University of Rhode Island
TMD 402 Spring 2010 "The Art of Fashion and Textiles"
When one thinks of art, sofas and carpets are not necessarily the first thing to pop to mind; however, positioned creatively, a unique form of art can be created within interiors. Unlike traditional art, interior design art needs to be practical, wear well and fit into the client’s life, as it is their living space. Interior design can also be used as a way to solve problems in one’s living environment. Overall, interior design takes art and fashion to the next level through the fusion of textiles, practicality, and design in one unique art form. Alison Comstock discussed how she uses her extensive knowledge of fashion and art to create beautiful (and practical) interiors.
The lecture revolved around the core concept of solving problems through the use of textiles. There are various, sometimes obvious yet sometimes surprising ways textiles can be used to solve problems. Textiles can be displayed as artwork in an interior. Alison Comstock first talked about how she had a client who wanted to incorporate her grandmother’s quilt into the room design. Alison was able to find fabric that matched the quilt for the upholstery and displayed the quilt as artwork in the room. Fabric can also contribute to solving problems in interior design. Alison has used her extensive knowledge of textiles and their properties and characteristics that she obtained here at URI to lead clients in the correct direction when choosing fabrics. A clear manifestation of this can be seen through a client who wanted lightweight linen curtains that also provided privacy. The selected linen was somewhat transparent, so Alison lined the curtains, thus solving the problem. A similar problem often encountered with textiles clients who choose weak fabrics to upholster their furniture. There are various standards a fabric needs to uphold to be successful and long lasting as an upholstery fabric. While fabrics such as lampas silk and chenille are not good upholstery fabrics, they can be stabilized through a latex back or Knit/BacTM. These backings stabilize the fabric’s weak characteristics and thus make it more suitable for upholstery.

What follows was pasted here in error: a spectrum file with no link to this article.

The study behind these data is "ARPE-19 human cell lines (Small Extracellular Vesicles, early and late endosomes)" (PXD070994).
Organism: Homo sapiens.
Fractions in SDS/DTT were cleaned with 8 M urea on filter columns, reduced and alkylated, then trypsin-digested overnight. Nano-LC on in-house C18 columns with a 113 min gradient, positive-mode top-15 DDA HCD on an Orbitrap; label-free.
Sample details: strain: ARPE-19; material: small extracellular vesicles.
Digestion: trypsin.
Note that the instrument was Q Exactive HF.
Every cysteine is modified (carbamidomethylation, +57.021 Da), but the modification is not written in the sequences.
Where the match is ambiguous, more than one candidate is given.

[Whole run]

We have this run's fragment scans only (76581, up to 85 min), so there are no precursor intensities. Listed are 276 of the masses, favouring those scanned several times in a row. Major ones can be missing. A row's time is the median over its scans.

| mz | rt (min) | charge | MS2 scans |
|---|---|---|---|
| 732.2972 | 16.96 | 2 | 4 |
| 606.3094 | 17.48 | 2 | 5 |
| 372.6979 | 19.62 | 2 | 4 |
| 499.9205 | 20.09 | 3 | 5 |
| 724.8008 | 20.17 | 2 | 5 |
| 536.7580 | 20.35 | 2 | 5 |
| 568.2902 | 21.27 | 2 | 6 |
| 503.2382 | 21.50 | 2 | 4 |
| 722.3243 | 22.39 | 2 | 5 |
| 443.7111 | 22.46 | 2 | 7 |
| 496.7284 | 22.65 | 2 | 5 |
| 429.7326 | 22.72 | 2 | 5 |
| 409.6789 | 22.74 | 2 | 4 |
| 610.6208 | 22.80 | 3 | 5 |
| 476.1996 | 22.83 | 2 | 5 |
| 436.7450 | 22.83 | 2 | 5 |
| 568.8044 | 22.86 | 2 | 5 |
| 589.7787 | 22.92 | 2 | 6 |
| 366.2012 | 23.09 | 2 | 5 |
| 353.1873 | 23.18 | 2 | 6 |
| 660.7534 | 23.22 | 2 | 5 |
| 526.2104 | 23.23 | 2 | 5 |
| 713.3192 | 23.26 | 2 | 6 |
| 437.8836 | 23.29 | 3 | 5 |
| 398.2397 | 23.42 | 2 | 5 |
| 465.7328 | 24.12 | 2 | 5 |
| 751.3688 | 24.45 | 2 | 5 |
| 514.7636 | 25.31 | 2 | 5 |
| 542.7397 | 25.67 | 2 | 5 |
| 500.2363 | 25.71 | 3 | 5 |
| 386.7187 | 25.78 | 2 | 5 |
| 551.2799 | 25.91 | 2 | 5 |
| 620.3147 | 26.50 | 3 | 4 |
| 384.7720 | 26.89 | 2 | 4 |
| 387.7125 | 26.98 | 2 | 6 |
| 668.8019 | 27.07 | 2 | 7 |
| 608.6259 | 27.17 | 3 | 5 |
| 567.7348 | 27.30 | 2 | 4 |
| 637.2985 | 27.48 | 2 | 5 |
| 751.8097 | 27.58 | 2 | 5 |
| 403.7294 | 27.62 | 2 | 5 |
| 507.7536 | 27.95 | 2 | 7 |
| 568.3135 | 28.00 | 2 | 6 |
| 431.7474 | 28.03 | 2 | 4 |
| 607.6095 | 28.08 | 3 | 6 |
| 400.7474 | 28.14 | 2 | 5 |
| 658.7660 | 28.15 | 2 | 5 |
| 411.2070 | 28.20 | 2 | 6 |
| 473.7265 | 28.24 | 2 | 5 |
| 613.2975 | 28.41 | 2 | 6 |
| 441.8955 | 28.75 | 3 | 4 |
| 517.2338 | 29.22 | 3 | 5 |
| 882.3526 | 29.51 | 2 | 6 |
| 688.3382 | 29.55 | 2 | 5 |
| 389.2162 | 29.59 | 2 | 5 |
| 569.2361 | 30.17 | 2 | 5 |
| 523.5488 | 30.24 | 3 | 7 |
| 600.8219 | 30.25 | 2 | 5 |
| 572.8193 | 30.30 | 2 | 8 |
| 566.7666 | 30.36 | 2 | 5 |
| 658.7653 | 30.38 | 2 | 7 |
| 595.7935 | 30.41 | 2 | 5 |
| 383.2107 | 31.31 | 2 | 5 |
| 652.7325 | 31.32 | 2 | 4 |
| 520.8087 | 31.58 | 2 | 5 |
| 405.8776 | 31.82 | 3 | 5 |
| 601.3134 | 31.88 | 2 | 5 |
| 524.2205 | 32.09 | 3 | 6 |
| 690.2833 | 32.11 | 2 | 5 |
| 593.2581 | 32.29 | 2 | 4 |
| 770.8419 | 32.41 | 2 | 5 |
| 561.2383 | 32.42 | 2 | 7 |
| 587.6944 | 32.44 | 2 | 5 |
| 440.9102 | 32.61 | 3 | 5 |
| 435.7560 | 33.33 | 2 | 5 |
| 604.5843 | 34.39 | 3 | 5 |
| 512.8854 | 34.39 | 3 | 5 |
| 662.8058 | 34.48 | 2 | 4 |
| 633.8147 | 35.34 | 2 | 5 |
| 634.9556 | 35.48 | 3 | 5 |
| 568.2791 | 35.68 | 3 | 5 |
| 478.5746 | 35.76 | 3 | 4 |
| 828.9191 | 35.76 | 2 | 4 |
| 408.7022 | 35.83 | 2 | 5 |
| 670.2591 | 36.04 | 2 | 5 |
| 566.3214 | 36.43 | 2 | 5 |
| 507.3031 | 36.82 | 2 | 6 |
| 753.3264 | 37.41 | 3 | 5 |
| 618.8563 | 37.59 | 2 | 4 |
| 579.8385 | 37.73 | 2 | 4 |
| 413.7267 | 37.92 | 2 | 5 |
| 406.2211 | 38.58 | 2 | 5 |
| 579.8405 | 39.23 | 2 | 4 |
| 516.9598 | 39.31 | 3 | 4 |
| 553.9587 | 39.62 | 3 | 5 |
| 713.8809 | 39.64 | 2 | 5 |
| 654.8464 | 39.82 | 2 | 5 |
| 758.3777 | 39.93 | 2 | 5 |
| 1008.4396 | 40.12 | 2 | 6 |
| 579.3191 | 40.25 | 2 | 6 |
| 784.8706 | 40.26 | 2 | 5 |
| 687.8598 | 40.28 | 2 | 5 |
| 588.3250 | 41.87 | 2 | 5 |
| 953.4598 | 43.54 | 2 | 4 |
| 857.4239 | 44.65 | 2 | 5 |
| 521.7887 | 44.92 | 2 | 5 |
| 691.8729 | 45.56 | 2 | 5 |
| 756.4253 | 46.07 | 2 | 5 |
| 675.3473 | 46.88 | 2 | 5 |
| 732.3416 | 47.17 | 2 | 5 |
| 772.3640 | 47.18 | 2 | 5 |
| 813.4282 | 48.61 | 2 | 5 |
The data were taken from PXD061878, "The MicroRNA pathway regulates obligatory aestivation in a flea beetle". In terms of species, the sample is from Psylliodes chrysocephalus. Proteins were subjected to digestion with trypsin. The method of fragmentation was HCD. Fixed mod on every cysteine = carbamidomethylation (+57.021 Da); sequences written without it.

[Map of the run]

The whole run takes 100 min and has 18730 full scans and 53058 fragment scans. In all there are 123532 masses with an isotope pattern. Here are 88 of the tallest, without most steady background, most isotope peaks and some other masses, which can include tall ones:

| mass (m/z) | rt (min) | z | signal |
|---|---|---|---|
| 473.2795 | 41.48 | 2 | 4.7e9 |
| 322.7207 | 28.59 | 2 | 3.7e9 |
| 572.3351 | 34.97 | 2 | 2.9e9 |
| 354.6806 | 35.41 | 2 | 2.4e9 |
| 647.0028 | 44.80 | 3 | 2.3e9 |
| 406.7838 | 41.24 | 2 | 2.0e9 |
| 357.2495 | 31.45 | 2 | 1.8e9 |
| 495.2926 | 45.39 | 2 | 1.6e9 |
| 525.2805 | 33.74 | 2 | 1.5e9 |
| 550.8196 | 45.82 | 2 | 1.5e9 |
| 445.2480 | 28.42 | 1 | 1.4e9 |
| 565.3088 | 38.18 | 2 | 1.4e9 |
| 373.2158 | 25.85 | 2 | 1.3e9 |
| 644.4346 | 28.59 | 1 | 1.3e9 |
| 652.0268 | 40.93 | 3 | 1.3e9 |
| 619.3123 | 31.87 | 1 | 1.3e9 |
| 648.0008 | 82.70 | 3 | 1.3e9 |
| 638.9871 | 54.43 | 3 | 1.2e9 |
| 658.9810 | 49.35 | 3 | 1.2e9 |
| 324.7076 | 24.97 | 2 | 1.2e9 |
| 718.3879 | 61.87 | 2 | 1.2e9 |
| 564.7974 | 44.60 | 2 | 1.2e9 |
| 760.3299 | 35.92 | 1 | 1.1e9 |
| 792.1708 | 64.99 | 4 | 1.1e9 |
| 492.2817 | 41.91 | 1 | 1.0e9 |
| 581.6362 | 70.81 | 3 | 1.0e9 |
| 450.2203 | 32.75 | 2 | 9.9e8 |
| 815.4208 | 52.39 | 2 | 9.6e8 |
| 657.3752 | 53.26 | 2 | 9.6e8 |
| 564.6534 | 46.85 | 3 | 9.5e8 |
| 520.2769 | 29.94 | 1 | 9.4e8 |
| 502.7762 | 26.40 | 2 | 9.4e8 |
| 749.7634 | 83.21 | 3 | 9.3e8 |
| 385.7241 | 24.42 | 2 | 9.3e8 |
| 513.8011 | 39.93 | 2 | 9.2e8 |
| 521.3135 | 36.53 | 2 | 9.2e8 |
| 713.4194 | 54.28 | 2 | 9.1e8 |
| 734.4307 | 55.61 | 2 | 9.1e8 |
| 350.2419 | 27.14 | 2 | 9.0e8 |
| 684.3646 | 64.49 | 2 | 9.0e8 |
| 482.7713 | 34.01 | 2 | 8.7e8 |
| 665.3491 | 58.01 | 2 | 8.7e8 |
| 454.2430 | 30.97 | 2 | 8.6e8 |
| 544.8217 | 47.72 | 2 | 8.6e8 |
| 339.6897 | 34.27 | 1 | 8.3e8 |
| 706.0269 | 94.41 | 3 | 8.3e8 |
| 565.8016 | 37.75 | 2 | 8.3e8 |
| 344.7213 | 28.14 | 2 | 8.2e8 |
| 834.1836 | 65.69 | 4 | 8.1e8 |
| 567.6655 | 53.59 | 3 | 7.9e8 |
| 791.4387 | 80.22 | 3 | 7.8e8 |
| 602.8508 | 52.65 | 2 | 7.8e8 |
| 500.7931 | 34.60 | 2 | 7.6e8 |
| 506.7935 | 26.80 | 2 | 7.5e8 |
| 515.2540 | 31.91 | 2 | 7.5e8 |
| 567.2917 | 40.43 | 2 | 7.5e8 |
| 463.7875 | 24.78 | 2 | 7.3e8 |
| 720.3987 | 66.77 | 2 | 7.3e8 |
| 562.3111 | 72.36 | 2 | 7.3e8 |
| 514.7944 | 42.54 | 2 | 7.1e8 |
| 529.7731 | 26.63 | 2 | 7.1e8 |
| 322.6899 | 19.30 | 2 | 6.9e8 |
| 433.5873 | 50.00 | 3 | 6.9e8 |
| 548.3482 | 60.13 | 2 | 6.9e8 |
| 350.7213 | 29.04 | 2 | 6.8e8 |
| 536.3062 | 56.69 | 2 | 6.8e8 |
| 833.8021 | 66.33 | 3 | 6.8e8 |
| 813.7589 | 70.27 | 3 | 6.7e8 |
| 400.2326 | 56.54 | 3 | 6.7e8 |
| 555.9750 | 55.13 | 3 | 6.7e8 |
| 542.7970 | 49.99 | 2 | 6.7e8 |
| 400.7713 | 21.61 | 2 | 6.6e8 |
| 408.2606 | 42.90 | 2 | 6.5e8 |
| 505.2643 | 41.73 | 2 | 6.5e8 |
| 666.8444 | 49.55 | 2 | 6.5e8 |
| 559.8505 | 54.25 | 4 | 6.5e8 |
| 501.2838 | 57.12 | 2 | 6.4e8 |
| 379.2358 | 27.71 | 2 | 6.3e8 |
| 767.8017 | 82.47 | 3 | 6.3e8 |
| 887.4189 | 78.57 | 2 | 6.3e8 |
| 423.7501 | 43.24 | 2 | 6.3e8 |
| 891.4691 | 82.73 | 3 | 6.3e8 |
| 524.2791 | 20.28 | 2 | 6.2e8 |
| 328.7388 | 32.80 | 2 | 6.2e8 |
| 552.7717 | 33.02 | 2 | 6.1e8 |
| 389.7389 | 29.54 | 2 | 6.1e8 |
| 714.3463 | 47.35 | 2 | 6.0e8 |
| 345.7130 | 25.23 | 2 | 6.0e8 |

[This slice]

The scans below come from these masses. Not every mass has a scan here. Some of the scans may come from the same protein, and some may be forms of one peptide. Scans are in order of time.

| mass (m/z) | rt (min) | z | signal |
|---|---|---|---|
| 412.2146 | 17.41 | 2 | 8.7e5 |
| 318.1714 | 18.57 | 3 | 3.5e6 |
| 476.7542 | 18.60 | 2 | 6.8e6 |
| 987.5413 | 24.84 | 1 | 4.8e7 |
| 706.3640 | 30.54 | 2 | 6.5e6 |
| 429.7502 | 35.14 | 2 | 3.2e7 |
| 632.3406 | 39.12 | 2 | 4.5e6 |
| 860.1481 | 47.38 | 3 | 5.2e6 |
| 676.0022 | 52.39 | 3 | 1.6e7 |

A client’s needs are another aspect of interior design that can be easily solved by the use of the correct textile. The most impressive example Alison used involved a client who claimed to be messy, yet wanted a solid white silk sofa. Typically this would seem to be a recipe for disaster; however, there are ways to seal fabrics to prevent stains. CustomSealTM is one such seal that presses a scotchgard finish into the fabric to prevent stains, even from coffee spills! Another way in which fabrics can be used to solve problems for clients is to use them as a sound barrier. Fabrics such as velvet and even cork excel at blocking sound. Alison has used both of these to solve sound problems for clients, velvet in an elevator and cork in a restaurant.
It has become evident that fabrics used in interior design do more than just look good in a room. Fabrics in interior design are carefully selected, protected from harmful elements and even solve problems. The textiles and elements used in the design of a loom can also be viewed as a unique form of fashion and art. In interior design, fashion strays from its typical form of clothing and into the fashions of the room- upholstered furniture, curtains and carpets. Instead of dressing a person as a fashion designer does, an interior designer is responsible for dressing a room. Art comes into play in the incorporation of color, artwork and the textile designs. Overall, it is apparent that interior design is yet another way art and fashion work together.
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